In our previous post about expiration labels, we surveyed the history of open dating, its lack of standardization, and the subsequent consumer confusion about food safety that creates unnecessary food waste. In this post, we follow up with a discussion of the current (and inadequate) regulations for expiration dating, recommendations for change by the Natural Resources Defense Council (NRDC), current industry voluntary guidelines, and promising federal legislation now before Congress.
The scope of federal laws governing food labeling is broad, and does not currently address expiration dating specifically. The federal government has the power to regulate date labels under the Commerce Clause in the U.S. Constitution. However, because Congress has not passed national date labeling legislation, neither the USDA nor the FDA have been given explicit authority to regulate expiration standards.
But it has delegated general authority to both agencies to protect consumers from deceptive or misleading food packaging information. the FDA has the power to regulate false or misleading labels under the Food, Drug, and Cosmetic Act, which prohibits the misbranding of food. the USDA and its enforcement agency, the Food Safety and Inspection Service (FSIS), also have the power to regulate misleading labels for all products under its jurisdiction in much of the same manner.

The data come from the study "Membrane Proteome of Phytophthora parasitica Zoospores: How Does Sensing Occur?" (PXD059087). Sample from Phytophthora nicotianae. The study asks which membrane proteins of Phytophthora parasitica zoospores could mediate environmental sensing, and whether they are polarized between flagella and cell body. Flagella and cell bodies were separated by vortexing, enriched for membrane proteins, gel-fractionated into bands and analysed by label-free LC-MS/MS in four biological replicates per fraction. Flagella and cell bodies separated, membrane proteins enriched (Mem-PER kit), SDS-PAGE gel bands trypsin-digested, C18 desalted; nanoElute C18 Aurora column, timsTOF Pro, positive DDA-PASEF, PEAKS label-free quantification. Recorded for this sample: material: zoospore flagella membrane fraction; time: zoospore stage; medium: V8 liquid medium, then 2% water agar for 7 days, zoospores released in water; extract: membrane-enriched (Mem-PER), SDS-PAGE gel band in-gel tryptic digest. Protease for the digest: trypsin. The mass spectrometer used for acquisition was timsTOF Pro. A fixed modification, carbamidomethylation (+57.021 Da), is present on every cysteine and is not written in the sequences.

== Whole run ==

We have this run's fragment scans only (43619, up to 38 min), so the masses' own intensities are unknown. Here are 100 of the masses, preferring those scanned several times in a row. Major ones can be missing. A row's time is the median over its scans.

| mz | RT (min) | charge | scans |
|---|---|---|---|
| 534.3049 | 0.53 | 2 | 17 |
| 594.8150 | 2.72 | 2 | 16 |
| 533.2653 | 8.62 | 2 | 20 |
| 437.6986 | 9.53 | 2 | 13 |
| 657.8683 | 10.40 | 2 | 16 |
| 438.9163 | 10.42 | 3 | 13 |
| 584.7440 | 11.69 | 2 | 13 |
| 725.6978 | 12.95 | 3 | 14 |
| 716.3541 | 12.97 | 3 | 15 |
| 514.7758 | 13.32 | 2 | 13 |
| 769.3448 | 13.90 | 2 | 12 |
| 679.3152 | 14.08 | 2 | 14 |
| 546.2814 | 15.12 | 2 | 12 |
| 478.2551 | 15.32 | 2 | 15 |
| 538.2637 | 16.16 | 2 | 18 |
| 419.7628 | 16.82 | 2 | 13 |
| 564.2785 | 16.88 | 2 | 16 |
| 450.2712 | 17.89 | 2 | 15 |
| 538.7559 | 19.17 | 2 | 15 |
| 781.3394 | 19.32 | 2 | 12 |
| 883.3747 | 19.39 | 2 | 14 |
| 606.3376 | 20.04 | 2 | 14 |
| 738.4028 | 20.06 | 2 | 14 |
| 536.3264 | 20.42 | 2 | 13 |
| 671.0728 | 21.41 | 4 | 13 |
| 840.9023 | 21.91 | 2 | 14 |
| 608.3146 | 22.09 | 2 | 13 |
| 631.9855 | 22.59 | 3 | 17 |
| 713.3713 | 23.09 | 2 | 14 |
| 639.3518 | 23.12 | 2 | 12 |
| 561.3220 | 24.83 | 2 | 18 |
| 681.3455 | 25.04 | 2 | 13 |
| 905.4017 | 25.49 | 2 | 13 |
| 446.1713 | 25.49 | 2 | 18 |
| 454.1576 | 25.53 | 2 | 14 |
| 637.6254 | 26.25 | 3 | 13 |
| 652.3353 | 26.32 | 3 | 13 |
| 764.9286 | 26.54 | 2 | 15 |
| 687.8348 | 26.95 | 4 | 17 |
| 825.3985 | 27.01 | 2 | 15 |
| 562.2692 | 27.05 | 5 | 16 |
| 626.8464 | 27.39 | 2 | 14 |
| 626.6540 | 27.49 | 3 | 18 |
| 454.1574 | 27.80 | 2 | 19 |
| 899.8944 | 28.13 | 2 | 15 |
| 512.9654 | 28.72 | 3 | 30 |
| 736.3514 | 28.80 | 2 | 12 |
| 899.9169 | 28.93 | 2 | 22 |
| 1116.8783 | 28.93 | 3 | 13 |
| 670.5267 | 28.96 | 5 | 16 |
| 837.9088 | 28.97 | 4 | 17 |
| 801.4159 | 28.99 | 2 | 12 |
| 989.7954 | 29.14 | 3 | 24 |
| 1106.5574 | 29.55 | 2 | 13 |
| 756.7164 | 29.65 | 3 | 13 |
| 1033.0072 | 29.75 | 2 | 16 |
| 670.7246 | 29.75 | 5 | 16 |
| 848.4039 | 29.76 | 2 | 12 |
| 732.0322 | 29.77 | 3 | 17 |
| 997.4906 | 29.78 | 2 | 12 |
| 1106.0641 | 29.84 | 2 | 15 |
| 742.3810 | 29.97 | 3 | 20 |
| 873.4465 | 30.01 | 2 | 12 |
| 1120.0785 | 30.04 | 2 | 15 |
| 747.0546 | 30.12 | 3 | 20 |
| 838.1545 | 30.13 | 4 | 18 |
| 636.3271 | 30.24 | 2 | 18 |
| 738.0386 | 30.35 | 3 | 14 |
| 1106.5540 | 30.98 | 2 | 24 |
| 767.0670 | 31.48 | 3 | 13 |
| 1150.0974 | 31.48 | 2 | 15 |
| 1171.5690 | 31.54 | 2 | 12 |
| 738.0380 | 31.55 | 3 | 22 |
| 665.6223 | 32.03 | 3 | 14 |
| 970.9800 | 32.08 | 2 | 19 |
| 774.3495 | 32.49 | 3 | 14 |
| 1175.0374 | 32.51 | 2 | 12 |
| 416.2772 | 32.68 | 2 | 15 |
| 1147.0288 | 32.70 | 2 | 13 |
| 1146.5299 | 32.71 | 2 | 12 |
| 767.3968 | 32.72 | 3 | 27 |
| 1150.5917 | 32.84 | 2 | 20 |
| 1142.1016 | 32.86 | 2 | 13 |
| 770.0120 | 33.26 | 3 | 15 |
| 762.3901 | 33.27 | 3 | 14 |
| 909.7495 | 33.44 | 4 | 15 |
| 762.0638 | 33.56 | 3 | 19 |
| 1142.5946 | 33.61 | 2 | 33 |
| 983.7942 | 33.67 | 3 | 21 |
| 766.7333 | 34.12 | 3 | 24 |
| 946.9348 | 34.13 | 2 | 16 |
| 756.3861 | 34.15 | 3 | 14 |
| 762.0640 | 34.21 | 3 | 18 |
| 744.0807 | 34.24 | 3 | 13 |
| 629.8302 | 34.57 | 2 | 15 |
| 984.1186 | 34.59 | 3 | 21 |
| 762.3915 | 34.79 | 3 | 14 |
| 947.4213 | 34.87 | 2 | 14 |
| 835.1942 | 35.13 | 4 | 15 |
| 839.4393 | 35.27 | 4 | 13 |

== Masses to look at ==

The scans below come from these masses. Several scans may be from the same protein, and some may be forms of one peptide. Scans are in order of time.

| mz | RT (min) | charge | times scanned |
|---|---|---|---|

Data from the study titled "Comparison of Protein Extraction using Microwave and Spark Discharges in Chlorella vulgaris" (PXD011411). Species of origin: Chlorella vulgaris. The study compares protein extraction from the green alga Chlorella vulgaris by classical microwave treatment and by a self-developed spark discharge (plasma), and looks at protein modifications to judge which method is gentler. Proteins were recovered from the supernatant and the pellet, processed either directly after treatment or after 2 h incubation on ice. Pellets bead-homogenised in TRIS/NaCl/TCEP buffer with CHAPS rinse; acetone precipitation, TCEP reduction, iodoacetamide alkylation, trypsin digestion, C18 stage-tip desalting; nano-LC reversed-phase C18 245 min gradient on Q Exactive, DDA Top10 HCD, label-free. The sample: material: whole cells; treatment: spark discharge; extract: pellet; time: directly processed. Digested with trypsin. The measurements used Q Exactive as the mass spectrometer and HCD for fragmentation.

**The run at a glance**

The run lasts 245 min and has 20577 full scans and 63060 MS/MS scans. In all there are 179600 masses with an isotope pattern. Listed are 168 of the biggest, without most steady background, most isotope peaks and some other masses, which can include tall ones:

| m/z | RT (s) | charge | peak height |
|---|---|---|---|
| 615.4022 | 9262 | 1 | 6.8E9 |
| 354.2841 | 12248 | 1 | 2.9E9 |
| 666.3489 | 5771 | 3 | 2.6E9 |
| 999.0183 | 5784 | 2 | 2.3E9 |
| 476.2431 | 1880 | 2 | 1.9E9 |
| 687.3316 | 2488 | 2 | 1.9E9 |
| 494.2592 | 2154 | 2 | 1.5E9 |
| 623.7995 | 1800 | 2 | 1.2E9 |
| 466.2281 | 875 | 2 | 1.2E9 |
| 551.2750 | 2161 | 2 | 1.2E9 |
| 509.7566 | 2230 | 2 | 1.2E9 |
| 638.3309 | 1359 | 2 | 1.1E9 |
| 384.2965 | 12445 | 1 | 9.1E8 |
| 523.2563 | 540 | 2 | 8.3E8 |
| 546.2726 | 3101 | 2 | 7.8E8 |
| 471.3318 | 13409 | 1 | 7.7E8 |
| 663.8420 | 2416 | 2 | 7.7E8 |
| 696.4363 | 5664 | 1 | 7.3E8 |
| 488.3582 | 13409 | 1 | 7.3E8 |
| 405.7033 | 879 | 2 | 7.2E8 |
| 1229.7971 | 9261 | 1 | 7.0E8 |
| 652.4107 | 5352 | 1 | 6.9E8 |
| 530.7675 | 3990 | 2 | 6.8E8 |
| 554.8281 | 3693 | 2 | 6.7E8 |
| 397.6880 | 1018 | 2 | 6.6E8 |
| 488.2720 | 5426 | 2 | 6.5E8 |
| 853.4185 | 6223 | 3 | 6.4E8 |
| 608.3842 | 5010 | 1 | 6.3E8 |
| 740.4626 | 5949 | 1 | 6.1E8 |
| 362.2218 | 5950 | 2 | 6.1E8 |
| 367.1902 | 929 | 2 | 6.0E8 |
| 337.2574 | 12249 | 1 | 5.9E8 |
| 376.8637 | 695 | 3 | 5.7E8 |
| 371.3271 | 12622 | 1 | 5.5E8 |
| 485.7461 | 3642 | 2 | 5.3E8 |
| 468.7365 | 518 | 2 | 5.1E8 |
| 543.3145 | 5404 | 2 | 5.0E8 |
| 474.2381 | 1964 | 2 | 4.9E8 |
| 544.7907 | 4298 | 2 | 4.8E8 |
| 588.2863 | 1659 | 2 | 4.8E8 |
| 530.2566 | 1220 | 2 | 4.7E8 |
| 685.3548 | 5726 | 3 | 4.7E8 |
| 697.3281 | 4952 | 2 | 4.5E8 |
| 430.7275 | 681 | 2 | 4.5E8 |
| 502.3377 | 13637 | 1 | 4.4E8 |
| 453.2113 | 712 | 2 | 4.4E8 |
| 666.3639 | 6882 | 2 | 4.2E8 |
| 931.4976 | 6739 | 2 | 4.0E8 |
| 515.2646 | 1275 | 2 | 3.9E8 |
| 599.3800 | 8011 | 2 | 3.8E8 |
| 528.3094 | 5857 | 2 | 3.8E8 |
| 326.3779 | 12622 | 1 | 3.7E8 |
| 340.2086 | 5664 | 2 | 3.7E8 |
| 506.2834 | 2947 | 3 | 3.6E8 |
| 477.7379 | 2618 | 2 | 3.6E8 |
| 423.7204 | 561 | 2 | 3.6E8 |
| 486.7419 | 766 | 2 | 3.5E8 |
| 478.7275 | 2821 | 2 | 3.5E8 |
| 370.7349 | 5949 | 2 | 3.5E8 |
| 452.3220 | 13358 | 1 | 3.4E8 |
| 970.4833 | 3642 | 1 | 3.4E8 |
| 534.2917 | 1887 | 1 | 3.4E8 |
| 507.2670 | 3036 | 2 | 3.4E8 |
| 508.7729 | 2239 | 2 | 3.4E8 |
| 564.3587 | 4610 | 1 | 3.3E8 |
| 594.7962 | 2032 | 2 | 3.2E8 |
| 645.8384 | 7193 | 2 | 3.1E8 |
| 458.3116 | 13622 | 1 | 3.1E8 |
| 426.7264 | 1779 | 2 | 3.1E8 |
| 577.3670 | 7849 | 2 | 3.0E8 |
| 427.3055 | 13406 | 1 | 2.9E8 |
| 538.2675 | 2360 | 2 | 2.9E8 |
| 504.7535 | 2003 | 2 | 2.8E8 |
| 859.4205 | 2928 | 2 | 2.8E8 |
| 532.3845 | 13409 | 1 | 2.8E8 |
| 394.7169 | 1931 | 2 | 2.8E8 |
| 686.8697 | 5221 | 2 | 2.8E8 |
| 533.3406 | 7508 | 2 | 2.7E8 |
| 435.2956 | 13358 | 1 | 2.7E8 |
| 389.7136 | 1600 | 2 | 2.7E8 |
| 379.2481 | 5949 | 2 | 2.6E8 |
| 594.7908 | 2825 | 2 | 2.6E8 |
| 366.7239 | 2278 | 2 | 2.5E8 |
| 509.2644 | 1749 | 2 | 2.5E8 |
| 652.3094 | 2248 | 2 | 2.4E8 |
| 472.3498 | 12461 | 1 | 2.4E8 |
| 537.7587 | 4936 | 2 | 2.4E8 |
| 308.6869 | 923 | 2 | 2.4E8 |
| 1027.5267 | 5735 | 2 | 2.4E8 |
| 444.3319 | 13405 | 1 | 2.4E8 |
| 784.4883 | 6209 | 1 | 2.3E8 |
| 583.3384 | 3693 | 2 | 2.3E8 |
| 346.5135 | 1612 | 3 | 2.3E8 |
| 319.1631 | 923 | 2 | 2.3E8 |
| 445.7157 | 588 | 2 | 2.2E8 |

While the FDA could in theory regulate date labeling practices for the foods under its purview, the agency has not done so except for infant formula. the USDA more explicitly addresses date labeling for food products under its jurisdiction. With a few exceptions, however, such as requiring an open or coded “pack date” for poultry products, the USDA also does not generally require date labels on regulated products.
If the FDA or the USDA were to agree that date labels are “misleading,” they could make a case that their existing authority allows them to regulate date labeling as a form of misbranding of food items, without any need for legislative action. The FDA and the USDA could also work together to create regulations that ensure date labels are standardized. Currently, however, neither agency has initiated label reform on its own.